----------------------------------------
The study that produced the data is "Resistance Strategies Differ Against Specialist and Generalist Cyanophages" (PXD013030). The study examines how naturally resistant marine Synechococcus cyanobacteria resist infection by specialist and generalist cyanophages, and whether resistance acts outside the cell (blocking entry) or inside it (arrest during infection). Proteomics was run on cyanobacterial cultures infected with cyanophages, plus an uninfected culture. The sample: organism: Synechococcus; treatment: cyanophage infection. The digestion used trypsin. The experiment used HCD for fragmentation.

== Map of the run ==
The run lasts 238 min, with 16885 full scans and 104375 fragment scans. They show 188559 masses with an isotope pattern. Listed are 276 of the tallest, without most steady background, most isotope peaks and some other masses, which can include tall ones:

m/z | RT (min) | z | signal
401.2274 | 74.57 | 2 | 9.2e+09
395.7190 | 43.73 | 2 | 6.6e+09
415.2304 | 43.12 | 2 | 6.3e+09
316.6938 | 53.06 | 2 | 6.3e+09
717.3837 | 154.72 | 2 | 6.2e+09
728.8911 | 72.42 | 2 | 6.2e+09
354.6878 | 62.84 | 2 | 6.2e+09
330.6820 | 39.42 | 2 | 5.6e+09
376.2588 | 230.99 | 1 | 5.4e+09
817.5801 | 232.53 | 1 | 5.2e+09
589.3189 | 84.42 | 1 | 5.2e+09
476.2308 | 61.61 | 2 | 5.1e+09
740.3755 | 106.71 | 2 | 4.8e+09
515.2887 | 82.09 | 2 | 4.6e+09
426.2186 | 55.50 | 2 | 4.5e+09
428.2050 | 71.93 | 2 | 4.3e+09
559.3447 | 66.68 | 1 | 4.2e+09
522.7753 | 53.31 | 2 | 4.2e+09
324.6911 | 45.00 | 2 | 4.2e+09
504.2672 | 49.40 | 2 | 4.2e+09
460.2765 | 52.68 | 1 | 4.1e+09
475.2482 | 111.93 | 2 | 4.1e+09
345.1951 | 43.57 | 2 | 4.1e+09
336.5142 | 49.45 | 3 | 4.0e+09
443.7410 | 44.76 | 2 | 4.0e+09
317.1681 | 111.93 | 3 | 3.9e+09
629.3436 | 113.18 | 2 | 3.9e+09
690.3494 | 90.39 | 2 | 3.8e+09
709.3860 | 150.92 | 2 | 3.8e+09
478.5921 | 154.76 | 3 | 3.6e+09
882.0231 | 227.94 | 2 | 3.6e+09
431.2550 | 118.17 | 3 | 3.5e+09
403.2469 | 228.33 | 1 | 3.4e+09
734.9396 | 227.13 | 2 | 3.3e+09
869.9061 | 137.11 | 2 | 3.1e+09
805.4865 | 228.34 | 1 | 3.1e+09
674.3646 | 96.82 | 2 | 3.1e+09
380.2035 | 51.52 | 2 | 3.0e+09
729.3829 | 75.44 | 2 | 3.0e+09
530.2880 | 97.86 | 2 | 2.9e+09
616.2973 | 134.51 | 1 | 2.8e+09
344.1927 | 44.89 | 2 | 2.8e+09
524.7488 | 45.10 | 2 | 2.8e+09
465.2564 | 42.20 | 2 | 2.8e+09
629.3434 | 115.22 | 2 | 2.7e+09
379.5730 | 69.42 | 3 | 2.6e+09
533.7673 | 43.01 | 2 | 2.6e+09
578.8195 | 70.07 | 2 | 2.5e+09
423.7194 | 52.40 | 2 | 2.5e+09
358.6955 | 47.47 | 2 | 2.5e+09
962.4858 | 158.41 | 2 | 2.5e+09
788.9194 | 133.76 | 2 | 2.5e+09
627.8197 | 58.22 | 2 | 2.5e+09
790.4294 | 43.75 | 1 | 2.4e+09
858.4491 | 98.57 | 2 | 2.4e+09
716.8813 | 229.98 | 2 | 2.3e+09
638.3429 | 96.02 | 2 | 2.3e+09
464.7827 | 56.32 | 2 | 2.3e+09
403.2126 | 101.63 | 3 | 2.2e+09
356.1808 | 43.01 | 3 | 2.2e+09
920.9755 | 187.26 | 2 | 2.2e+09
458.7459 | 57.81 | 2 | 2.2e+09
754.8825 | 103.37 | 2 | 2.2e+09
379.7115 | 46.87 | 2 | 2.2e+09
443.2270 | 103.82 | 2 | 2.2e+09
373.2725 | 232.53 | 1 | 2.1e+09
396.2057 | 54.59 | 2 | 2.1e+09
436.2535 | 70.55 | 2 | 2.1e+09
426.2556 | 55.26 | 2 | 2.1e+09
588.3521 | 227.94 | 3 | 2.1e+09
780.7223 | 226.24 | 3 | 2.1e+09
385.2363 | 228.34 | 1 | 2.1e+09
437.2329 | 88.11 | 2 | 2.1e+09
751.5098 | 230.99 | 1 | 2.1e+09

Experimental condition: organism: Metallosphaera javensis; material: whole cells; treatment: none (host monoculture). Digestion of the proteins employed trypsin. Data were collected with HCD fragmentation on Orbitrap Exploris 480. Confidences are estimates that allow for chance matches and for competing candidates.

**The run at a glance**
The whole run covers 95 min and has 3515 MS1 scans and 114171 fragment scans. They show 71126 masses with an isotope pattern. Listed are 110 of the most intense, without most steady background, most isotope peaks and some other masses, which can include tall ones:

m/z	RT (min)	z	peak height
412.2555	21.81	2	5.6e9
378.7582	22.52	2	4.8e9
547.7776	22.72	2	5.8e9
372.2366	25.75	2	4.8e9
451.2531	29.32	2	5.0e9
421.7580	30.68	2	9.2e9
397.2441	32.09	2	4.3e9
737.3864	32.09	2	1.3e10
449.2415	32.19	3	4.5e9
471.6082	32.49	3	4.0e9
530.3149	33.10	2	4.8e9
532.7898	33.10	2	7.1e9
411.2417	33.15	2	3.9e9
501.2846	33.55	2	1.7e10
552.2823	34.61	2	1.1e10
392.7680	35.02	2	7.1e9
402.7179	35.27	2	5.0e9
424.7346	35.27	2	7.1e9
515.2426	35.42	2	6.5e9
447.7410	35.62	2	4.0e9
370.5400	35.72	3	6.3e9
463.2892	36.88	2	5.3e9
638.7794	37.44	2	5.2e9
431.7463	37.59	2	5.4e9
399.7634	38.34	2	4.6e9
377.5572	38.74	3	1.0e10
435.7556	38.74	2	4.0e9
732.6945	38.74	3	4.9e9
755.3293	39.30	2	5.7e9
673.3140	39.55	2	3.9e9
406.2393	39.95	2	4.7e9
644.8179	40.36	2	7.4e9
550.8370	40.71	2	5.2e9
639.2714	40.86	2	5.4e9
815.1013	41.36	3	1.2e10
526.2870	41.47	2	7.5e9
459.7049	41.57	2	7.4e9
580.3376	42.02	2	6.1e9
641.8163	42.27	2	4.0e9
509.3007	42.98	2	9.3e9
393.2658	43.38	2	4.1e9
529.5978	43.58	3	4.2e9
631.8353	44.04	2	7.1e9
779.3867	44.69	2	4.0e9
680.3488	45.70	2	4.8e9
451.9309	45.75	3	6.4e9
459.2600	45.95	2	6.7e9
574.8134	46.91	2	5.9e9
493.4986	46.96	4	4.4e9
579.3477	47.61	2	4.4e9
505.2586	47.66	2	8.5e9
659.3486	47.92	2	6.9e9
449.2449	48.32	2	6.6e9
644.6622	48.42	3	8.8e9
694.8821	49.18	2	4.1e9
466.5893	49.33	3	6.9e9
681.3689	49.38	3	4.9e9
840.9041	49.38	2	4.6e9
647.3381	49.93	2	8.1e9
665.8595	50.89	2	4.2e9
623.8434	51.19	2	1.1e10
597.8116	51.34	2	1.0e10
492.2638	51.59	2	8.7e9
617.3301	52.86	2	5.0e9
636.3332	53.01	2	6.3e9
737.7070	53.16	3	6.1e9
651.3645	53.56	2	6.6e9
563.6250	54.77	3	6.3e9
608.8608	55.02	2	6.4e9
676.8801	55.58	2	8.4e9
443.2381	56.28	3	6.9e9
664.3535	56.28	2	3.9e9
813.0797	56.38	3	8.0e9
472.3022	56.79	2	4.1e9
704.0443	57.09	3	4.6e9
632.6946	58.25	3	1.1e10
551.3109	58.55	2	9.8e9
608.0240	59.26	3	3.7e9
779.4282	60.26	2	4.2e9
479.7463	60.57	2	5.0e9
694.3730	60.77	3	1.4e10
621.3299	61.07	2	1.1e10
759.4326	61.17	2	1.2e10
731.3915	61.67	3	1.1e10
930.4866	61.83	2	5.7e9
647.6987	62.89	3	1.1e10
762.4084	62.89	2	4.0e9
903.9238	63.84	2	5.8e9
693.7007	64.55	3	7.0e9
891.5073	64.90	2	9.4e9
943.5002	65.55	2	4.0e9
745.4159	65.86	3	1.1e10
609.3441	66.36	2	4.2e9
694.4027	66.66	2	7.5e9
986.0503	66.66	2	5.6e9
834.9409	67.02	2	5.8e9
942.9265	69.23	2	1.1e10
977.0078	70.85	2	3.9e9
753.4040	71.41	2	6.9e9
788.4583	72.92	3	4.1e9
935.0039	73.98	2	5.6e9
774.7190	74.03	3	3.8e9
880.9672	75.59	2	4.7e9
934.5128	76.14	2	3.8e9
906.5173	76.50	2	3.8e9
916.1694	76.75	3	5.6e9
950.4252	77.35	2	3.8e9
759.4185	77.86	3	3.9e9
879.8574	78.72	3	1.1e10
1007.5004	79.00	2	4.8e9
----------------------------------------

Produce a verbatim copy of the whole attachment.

The study that produced the data is "Resistance Strategies Differ Against Specialist and Generalist Cyanophages" (PXD013030). The study examines how naturally resistant marine Synechococcus cyanobacteria resist infection by specialist and generalist cyanophages, and whether resistance acts outside the cell (blocking entry) or inside it (arrest during infection). Proteomics was run on cyanobacterial cultures infected with cyanophages, plus an uninfected culture. The sample: organism: Synechococcus; treatment: cyanophage infection. The digestion used trypsin. The experiment used HCD for fragmentation.

== Map of the run ==
The run lasts 238 min, with 16885 full scans and 104375 fragment scans. They show 188559 masses with an isotope pattern. Listed are 276 of the tallest, without most steady background, most isotope peaks and some other masses, which can include tall ones:

m/z | RT (min) | z | signal
401.2274 | 74.57 | 2 | 9.2e+09
395.7190 | 43.73 | 2 | 6.6e+09
415.2304 | 43.12 | 2 | 6.3e+09
316.6938 | 53.06 | 2 | 6.3e+09
717.3837 | 154.72 | 2 | 6.2e+09
728.8911 | 72.42 | 2 | 6.2e+09
354.6878 | 62.84 | 2 | 6.2e+09
330.6820 | 39.42 | 2 | 5.6e+09
376.2588 | 230.99 | 1 | 5.4e+09
817.5801 | 232.53 | 1 | 5.2e+09
589.3189 | 84.42 | 1 | 5.2e+09
476.2308 | 61.61 | 2 | 5.1e+09
740.3755 | 106.71 | 2 | 4.8e+09
515.2887 | 82.09 | 2 | 4.6e+09
426.2186 | 55.50 | 2 | 4.5e+09
428.2050 | 71.93 | 2 | 4.3e+09
559.3447 | 66.68 | 1 | 4.2e+09
522.7753 | 53.31 | 2 | 4.2e+09
324.6911 | 45.00 | 2 | 4.2e+09
504.2672 | 49.40 | 2 | 4.2e+09
460.2765 | 52.68 | 1 | 4.1e+09
475.2482 | 111.93 | 2 | 4.1e+09
345.1951 | 43.57 | 2 | 4.1e+09
336.5142 | 49.45 | 3 | 4.0e+09
443.7410 | 44.76 | 2 | 4.0e+09
317.1681 | 111.93 | 3 | 3.9e+09
629.3436 | 113.18 | 2 | 3.9e+09
690.3494 | 90.39 | 2 | 3.8e+09
709.3860 | 150.92 | 2 | 3.8e+09
478.5921 | 154.76 | 3 | 3.6e+09
882.0231 | 227.94 | 2 | 3.6e+09
431.2550 | 118.17 | 3 | 3.5e+09
403.2469 | 228.33 | 1 | 3.4e+09
734.9396 | 227.13 | 2 | 3.3e+09
869.9061 | 137.11 | 2 | 3.1e+09
805.4865 | 228.34 | 1 | 3.1e+09
674.3646 | 96.82 | 2 | 3.1e+09
380.2035 | 51.52 | 2 | 3.0e+09
729.3829 | 75.44 | 2 | 3.0e+09
530.2880 | 97.86 | 2 | 2.9e+09
616.2973 | 134.51 | 1 | 2.8e+09
344.1927 | 44.89 | 2 | 2.8e+09
524.7488 | 45.10 | 2 | 2.8e+09
465.2564 | 42.20 | 2 | 2.8e+09
629.3434 | 115.22 | 2 | 2.7e+09
379.5730 | 69.42 | 3 | 2.6e+09
533.7673 | 43.01 | 2 | 2.6e+09
578.8195 | 70.07 | 2 | 2.5e+09
423.7194 | 52.40 | 2 | 2.5e+09
358.6955 | 47.47 | 2 | 2.5e+09
962.4858 | 158.41 | 2 | 2.5e+09
788.9194 | 133.76 | 2 | 2.5e+09
627.8197 | 58.22 | 2 | 2.5e+09
790.4294 | 43.75 | 1 | 2.4e+09
858.4491 | 98.57 | 2 | 2.4e+09
716.8813 | 229.98 | 2 | 2.3e+09
638.3429 | 96.02 | 2 | 2.3e+09
464.7827 | 56.32 | 2 | 2.3e+09
403.2126 | 101.63 | 3 | 2.2e+09
356.1808 | 43.01 | 3 | 2.2e+09
920.9755 | 187.26 | 2 | 2.2e+09
458.7459 | 57.81 | 2 | 2.2e+09
754.8825 | 103.37 | 2 | 2.2e+09
379.7115 | 46.87 | 2 | 2.2e+09
443.2270 | 103.82 | 2 | 2.2e+09
373.2725 | 232.53 | 1 | 2.1e+09
396.2057 | 54.59 | 2 | 2.1e+09
436.2535 | 70.55 | 2 | 2.1e+09
426.2556 | 55.26 | 2 | 2.1e+09
588.3521 | 227.94 | 3 | 2.1e+09
780.7223 | 226.24 | 3 | 2.1e+09
385.2363 | 228.34 | 1 | 2.1e+09
437.2329 | 88.11 | 2 | 2.1e+09
751.5098 | 230.99 | 1 | 2.1e+09

Experimental condition: organism: Metallosphaera javensis; material: whole cells; treatment: none (host monoculture). Digestion of the proteins employed trypsin. Data were collected with HCD fragmentation on Orbitrap Exploris 480. Confidences are estimates that allow for chance matches and for competing candidates.

**The run at a glance**
The whole run covers 95 min and has 3515 MS1 scans and 114171 fragment scans. They show 71126 masses with an isotope pattern. Listed are 110 of the most intense, without most steady background, most isotope peaks and some other masses, which can include tall ones:

m/z	RT (min)	z	peak height
412.2555	21.81	2	5.6e9
378.7582	22.52	2	4.8e9
547.7776	22.72	2	5.8e9
372.2366	25.75	2	4.8e9
451.2531	29.32	2	5.0e9
421.7580	30.68	2	9.2e9
397.2441	32.09	2	4.3e9
737.3864	32.09	2	1.3e10
449.2415	32.19	3	4.5e9
471.6082	32.49	3	4.0e9
530.3149	33.10	2	4.8e9
532.7898	33.10	2	7.1e9
411.2417	33.15	2	3.9e9
501.2846	33.55	2	1.7e10
552.2823	34.61	2	1.1e10
392.7680	35.02	2	7.1e9
402.7179	35.27	2	5.0e9
424.7346	35.27	2	7.1e9
515.2426	35.42	2	6.5e9
447.7410	35.62	2	4.0e9
370.5400	35.72	3	6.3e9
463.2892	36.88	2	5.3e9
638.7794	37.44	2	5.2e9
431.7463	37.59	2	5.4e9
399.7634	38.34	2	4.6e9
377.5572	38.74	3	1.0e10
435.7556	38.74	2	4.0e9
732.6945	38.74	3	4.9e9
755.3293	39.30	2	5.7e9
673.3140	39.55	2	3.9e9
406.2393	39.95	2	4.7e9
644.8179	40.36	2	7.4e9
550.8370	40.71	2	5.2e9
639.2714	40.86	2	5.4e9
815.1013	41.36	3	1.2e10
526.2870	41.47	2	7.5e9
459.7049	41.57	2	7.4e9
580.3376	42.02	2	6.1e9
641.8163	42.27	2	4.0e9
509.3007	42.98	2	9.3e9
393.2658	43.38	2	4.1e9
529.5978	43.58	3	4.2e9
631.8353	44.04	2	7.1e9
779.3867	44.69	2	4.0e9
680.3488	45.70	2	4.8e9
451.9309	45.75	3	6.4e9
459.2600	45.95	2	6.7e9
574.8134	46.91	2	5.9e9
493.4986	46.96	4	4.4e9
579.3477	47.61	2	4.4e9
505.2586	47.66	2	8.5e9
659.3486	47.92	2	6.9e9
449.2449	48.32	2	6.6e9
644.6622	48.42	3	8.8e9
694.8821	49.18	2	4.1e9
466.5893	49.33	3	6.9e9
681.3689	49.38	3	4.9e9
840.9041	49.38	2	4.6e9
647.3381	49.93	2	8.1e9
665.8595	50.89	2	4.2e9
623.8434	51.19	2	1.1e10
597.8116	51.34	2	1.0e10
492.2638	51.59	2	8.7e9
617.3301	52.86	2	5.0e9
636.3332	53.01	2	6.3e9
737.7070	53.16	3	6.1e9
651.3645	53.56	2	6.6e9
563.6250	54.77	3	6.3e9
608.8608	55.02	2	6.4e9
676.8801	55.58	2	8.4e9
443.2381	56.28	3	6.9e9
664.3535	56.28	2	3.9e9
813.0797	56.38	3	8.0e9
472.3022	56.79	2	4.1e9
704.0443	57.09	3	4.6e9
632.6946	58.25	3	1.1e10
551.3109	58.55	2	9.8e9
608.0240	59.26	3	3.7e9
779.4282	60.26	2	4.2e9
479.7463	60.57	2	5.0e9
694.3730	60.77	3	1.4e10
621.3299	61.07	2	1.1e10
759.4326	61.17	2	1.2e10
731.3915	61.67	3	1.1e10
930.4866	61.83	2	5.7e9
647.6987	62.89	3	1.1e10
762.4084	62.89	2	4.0e9
903.9238	63.84	2	5.8e9
693.7007	64.55	3	7.0e9
891.5073	64.90	2	9.4e9
943.5002	65.55	2	4.0e9
745.4159	65.86	3	1.1e10
609.3441	66.36	2	4.2e9
694.4027	66.66	2	7.5e9
986.0503	66.66	2	5.6e9
834.9409	67.02	2	5.8e9
942.9265	69.23	2	1.1e10
977.0078	70.85	2	3.9e9
753.4040	71.41	2	6.9e9
788.4583	72.92	3	4.1e9
935.0039	73.98	2	5.6e9
774.7190	74.03	3	3.8e9
880.9672	75.59	2	4.7e9
934.5128	76.14	2	3.8e9
906.5173	76.50	2	3.8e9
916.1694	76.75	3	5.6e9
950.4252	77.35	2	3.8e9
759.4185	77.86	3	3.9e9
879.8574	78.72	3	1.1e10
1007.5004	79.00	2	4.8e9